“And besides,” he said, “I love you. You cannot doubt that.”
No. She couldn’t. She knew it was true, and that’s what scared her the most—the sheer rightness, the wonder of it all. How had London’s most desirable bachelor fallen in love with her? How much would it hurt when he stopped loving her, when he began to resent what she’d cost his family?
“Mark,” she said faintly, “You can’t change fundamentals. I’m—”
“You are the woman who can outshoot me. Who will argue me to a standstill—and don’t think I don’t love that about you. I love you, Jessica. And I believe you care for me. What else matters?”
“You’re a duke’s brother. A knight. And I’m a whore.”
He grabbed her wrist. “Don’t call yourself that. I wouldn’t let anyone else talk about you that way—why should I let you?”
“Very well. Call me a fallen women, then.”
“Do you think that matters to me? My mother used to say that there was no such thing as a fallen woman. You just had to look for the man who pushed her down.”
The look in his eyes made her want to scream. But this, at least, was something she could dispute. Something she could argue. She needed something to fight, because she couldn’t push away the darkness that filled her.
Jessica took a deep breath and came to a realization. She couldn’t win against Weston, but she could thwart him. If Mark walked away from her, if she simply left… Weston could threaten him with nothing but innuendo, and that society might simply chalk up to jealousy. “No, Mark. Nobody pushed me. I fell.”
“A man seduced you. And your father, your own father, told everyone you were dead—”
“I could have said no.” Jessica spoke softly. “He didn’t force me.”
“You were fourteen—”
“I was fourteen, not a baby. You believe that you were capable of reason at ten, and able to discern right from wrong. I knew what he was doing, and I let him do it.” She looked at him and willed him to believe her. If he walked away, she could run. She could vanish before Weston appeared, and Mark’s reputation would stay intact. He’d survive, and his family would see him through.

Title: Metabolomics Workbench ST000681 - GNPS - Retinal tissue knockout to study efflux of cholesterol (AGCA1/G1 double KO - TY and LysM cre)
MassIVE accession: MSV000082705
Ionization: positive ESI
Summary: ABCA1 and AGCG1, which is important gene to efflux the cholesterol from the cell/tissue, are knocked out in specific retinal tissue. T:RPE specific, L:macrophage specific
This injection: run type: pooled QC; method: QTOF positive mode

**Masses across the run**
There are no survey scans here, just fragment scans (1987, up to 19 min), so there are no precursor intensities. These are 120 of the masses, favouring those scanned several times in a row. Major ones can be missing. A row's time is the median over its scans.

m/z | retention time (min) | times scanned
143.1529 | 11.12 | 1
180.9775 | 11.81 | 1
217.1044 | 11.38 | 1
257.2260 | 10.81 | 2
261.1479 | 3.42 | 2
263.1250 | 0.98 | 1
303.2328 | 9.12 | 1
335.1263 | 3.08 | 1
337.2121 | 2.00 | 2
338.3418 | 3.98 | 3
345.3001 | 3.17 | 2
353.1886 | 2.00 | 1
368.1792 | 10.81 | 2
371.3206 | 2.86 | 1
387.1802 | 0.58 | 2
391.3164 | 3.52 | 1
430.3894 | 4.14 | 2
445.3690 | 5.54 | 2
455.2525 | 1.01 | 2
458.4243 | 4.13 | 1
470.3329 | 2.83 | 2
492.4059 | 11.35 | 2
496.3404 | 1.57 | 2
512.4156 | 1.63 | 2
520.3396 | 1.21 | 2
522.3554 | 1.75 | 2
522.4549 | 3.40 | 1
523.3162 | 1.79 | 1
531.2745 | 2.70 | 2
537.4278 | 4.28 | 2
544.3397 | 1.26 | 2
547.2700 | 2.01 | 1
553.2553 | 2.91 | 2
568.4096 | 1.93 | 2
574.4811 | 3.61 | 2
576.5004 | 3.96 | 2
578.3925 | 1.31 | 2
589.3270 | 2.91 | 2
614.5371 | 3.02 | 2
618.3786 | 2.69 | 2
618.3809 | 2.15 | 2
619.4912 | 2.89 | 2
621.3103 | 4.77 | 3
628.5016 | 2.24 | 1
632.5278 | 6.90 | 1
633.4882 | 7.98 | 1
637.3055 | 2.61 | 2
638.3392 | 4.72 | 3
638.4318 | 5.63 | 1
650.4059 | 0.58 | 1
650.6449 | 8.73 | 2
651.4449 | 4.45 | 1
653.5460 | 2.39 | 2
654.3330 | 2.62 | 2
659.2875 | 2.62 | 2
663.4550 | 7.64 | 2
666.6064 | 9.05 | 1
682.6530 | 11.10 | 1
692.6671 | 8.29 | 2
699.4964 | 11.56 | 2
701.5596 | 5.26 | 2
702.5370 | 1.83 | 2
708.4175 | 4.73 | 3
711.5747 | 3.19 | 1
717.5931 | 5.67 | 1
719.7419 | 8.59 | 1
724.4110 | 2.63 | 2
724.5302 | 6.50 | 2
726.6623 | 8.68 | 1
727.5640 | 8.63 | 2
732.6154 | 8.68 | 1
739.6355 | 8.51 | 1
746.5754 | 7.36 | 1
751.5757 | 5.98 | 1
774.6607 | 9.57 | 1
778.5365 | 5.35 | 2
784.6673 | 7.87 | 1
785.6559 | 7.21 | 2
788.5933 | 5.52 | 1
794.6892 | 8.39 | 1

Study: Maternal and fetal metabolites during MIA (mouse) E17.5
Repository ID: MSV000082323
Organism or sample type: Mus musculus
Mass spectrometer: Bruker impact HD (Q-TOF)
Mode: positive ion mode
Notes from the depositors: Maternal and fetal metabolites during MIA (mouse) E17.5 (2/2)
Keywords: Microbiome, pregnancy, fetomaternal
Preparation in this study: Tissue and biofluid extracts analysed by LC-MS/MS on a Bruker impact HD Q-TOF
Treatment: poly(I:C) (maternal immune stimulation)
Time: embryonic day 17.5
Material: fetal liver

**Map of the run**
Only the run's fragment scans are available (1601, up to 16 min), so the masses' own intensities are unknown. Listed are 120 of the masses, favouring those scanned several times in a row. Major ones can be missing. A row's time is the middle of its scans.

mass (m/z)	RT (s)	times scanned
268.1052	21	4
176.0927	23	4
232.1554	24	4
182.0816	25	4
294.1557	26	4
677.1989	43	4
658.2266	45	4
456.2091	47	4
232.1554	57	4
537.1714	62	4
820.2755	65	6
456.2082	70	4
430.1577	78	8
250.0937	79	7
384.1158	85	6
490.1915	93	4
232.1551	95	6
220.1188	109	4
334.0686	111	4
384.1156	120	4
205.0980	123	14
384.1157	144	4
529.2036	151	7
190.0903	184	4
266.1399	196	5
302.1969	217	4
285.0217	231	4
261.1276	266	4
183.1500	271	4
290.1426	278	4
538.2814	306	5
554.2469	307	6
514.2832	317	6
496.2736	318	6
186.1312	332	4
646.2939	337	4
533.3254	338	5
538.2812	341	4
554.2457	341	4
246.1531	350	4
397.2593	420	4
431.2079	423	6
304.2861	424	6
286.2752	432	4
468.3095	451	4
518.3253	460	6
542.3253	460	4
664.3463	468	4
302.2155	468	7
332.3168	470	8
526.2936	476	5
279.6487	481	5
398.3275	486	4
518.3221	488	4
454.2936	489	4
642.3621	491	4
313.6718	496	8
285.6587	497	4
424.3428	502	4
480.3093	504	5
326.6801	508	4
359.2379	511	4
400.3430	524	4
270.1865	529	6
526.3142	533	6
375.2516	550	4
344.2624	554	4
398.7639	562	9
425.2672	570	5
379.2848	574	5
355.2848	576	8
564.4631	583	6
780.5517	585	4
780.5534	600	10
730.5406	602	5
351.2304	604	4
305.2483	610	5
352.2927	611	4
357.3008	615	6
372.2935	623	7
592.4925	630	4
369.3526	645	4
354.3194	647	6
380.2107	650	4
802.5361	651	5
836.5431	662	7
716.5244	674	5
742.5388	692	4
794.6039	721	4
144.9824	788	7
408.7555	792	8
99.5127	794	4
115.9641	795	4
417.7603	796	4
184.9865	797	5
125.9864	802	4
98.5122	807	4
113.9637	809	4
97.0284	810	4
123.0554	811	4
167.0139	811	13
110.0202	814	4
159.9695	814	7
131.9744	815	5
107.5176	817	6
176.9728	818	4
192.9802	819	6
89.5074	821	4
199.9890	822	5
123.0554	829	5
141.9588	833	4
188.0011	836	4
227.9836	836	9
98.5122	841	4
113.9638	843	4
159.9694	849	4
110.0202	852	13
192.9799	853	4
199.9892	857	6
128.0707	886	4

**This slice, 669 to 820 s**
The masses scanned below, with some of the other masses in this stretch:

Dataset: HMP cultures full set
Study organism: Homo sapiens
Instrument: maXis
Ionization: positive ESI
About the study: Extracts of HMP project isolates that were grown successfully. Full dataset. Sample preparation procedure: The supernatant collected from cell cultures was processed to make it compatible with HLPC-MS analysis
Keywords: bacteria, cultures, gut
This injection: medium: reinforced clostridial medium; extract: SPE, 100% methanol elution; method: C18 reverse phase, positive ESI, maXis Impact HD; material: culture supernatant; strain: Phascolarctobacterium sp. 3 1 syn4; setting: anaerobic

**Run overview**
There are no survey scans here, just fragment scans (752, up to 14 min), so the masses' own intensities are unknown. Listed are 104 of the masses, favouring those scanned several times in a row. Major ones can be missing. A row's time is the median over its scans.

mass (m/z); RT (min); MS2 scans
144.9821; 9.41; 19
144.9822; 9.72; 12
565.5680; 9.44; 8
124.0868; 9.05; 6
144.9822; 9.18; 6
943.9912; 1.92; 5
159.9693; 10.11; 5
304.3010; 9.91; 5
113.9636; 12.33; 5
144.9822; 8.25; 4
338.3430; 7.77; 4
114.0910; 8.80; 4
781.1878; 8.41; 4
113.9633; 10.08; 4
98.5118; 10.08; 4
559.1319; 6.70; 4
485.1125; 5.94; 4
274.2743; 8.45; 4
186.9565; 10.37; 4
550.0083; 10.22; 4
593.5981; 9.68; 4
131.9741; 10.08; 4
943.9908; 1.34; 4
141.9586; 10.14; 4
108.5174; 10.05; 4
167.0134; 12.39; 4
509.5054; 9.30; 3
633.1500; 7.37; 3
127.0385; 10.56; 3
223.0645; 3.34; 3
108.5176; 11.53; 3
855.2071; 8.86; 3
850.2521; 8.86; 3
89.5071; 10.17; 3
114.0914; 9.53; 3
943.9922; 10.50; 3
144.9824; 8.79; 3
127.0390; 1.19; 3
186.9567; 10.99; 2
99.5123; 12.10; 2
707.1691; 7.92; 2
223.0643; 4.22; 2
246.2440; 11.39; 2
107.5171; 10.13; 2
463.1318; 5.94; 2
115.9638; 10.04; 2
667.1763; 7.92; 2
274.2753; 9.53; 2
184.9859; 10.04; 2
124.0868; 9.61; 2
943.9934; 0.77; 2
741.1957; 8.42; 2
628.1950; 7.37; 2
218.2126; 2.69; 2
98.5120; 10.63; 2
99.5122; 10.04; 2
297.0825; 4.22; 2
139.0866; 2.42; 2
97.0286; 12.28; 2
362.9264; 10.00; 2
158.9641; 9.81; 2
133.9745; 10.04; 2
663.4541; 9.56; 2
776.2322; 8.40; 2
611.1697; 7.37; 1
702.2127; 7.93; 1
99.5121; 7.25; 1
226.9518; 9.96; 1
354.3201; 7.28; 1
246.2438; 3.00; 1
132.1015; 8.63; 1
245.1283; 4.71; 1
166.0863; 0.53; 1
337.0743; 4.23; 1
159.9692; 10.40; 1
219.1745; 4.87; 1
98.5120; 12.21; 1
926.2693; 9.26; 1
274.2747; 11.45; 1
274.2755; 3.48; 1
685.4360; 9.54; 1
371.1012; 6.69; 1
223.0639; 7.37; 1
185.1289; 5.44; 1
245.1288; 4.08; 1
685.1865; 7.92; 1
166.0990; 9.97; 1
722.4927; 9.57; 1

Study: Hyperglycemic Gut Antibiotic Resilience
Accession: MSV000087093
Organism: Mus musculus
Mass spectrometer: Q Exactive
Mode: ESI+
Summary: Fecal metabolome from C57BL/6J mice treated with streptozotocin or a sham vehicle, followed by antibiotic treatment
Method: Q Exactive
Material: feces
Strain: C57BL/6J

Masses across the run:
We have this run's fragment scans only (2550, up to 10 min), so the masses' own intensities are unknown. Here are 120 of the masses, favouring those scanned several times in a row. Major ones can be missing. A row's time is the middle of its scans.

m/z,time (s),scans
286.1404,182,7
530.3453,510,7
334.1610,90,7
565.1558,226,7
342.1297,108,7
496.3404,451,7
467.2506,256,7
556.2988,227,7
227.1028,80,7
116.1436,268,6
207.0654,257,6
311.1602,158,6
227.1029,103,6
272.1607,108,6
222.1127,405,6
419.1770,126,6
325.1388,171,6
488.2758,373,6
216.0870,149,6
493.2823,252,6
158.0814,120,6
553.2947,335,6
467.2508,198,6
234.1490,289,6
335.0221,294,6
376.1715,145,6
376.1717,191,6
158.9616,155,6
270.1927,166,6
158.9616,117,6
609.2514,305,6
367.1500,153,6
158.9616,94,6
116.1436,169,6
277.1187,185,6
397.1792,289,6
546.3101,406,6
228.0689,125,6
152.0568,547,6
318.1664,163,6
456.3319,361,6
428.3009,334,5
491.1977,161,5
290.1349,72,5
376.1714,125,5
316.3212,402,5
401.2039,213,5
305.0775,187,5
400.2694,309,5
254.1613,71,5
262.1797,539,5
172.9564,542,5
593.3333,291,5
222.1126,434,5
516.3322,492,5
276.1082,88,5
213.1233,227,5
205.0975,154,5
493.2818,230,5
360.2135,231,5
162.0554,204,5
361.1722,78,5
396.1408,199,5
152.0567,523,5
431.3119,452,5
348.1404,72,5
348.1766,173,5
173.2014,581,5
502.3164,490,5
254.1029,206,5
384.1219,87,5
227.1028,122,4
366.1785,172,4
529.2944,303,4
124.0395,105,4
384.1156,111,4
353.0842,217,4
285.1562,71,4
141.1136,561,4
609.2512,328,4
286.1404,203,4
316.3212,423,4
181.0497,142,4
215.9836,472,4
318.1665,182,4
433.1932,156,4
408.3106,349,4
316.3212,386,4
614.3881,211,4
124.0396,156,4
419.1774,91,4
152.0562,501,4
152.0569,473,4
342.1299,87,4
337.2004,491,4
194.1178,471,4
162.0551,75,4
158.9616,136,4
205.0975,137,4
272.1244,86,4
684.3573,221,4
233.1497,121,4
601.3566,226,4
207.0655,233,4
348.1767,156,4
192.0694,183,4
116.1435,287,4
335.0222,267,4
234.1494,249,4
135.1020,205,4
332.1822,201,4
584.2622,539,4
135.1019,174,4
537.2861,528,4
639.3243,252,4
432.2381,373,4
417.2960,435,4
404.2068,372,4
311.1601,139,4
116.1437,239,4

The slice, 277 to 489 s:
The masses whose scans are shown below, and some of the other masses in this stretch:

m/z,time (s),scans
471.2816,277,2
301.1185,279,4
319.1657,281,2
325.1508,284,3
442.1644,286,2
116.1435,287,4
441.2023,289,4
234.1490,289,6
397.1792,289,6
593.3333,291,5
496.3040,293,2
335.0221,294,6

She put her hands on her hips. “I don’t exonerate him entirely, but I chose to fall. I chose to leave with him and go to London. It may have been stupid and it may have been wrong, but you belittle me when you relieve me of the responsibility of making it. You would make everything I’ve done a collection of events that has happened to me.”
He was growing more and more confused. “Jessica. I don’t mean that you’re incapable of choice, just that—”
“What am I supposed to think, when you imagine me pure as the driven snow? I am not a child. If you strip me of the responsibility for my decisions, you strip me of the capacity to make them, as well. I am not a kitten, to be rescued from the jaws of a wolf. I’m a grown woman. And it is not your place to solve my problems without asking me for my opinion.”
She didn’t have to pretend her anger. She wasangry that this wasn’t for her, that once again, happiness had eluded her.
He shook his head in frustration. “Jessica. I want to help you.”
He did. If she showed him Weston’s letter, he’d undoubtedly spring into action. Just as undoubtedly, Weston would find a way to tell the truth.
“You can’t help who I am,” she said. “All you can do is make me believe you for a few days—believe that I can be what you want me to be, believe that someone might think of me as something other than a whore. And what will happen when all that is revealed as the illusion it is? I’ll be small and powerless again. Only this time, you’ll realize it, too, and want to be rid of me.”
“Stop.” He took her shoulders. “Just stop with this. If I could rid myself of you, I’d have done it weeks ago. I have waited all this time to find someone I want to share my life. I’ve found her. Listen to me. Stop panicking. I love you.”
But that just made her want to recoil all the more, to fight harder. If she let herself believe in him, all this goodness would be stripped from her. She could survive her own disappointment. She couldn’t survive his.
“You want to love the facsimile of a perfect woman, wronged by society. You don’t love me. I made mistakes. I made choices. I made myself who I was—not anyone else. And when I’d been brought to this point, I was the one who survived them. You admit your own sins, but you won’t give me the burden of mine.”
“Jessica.” Mark took a step toward her.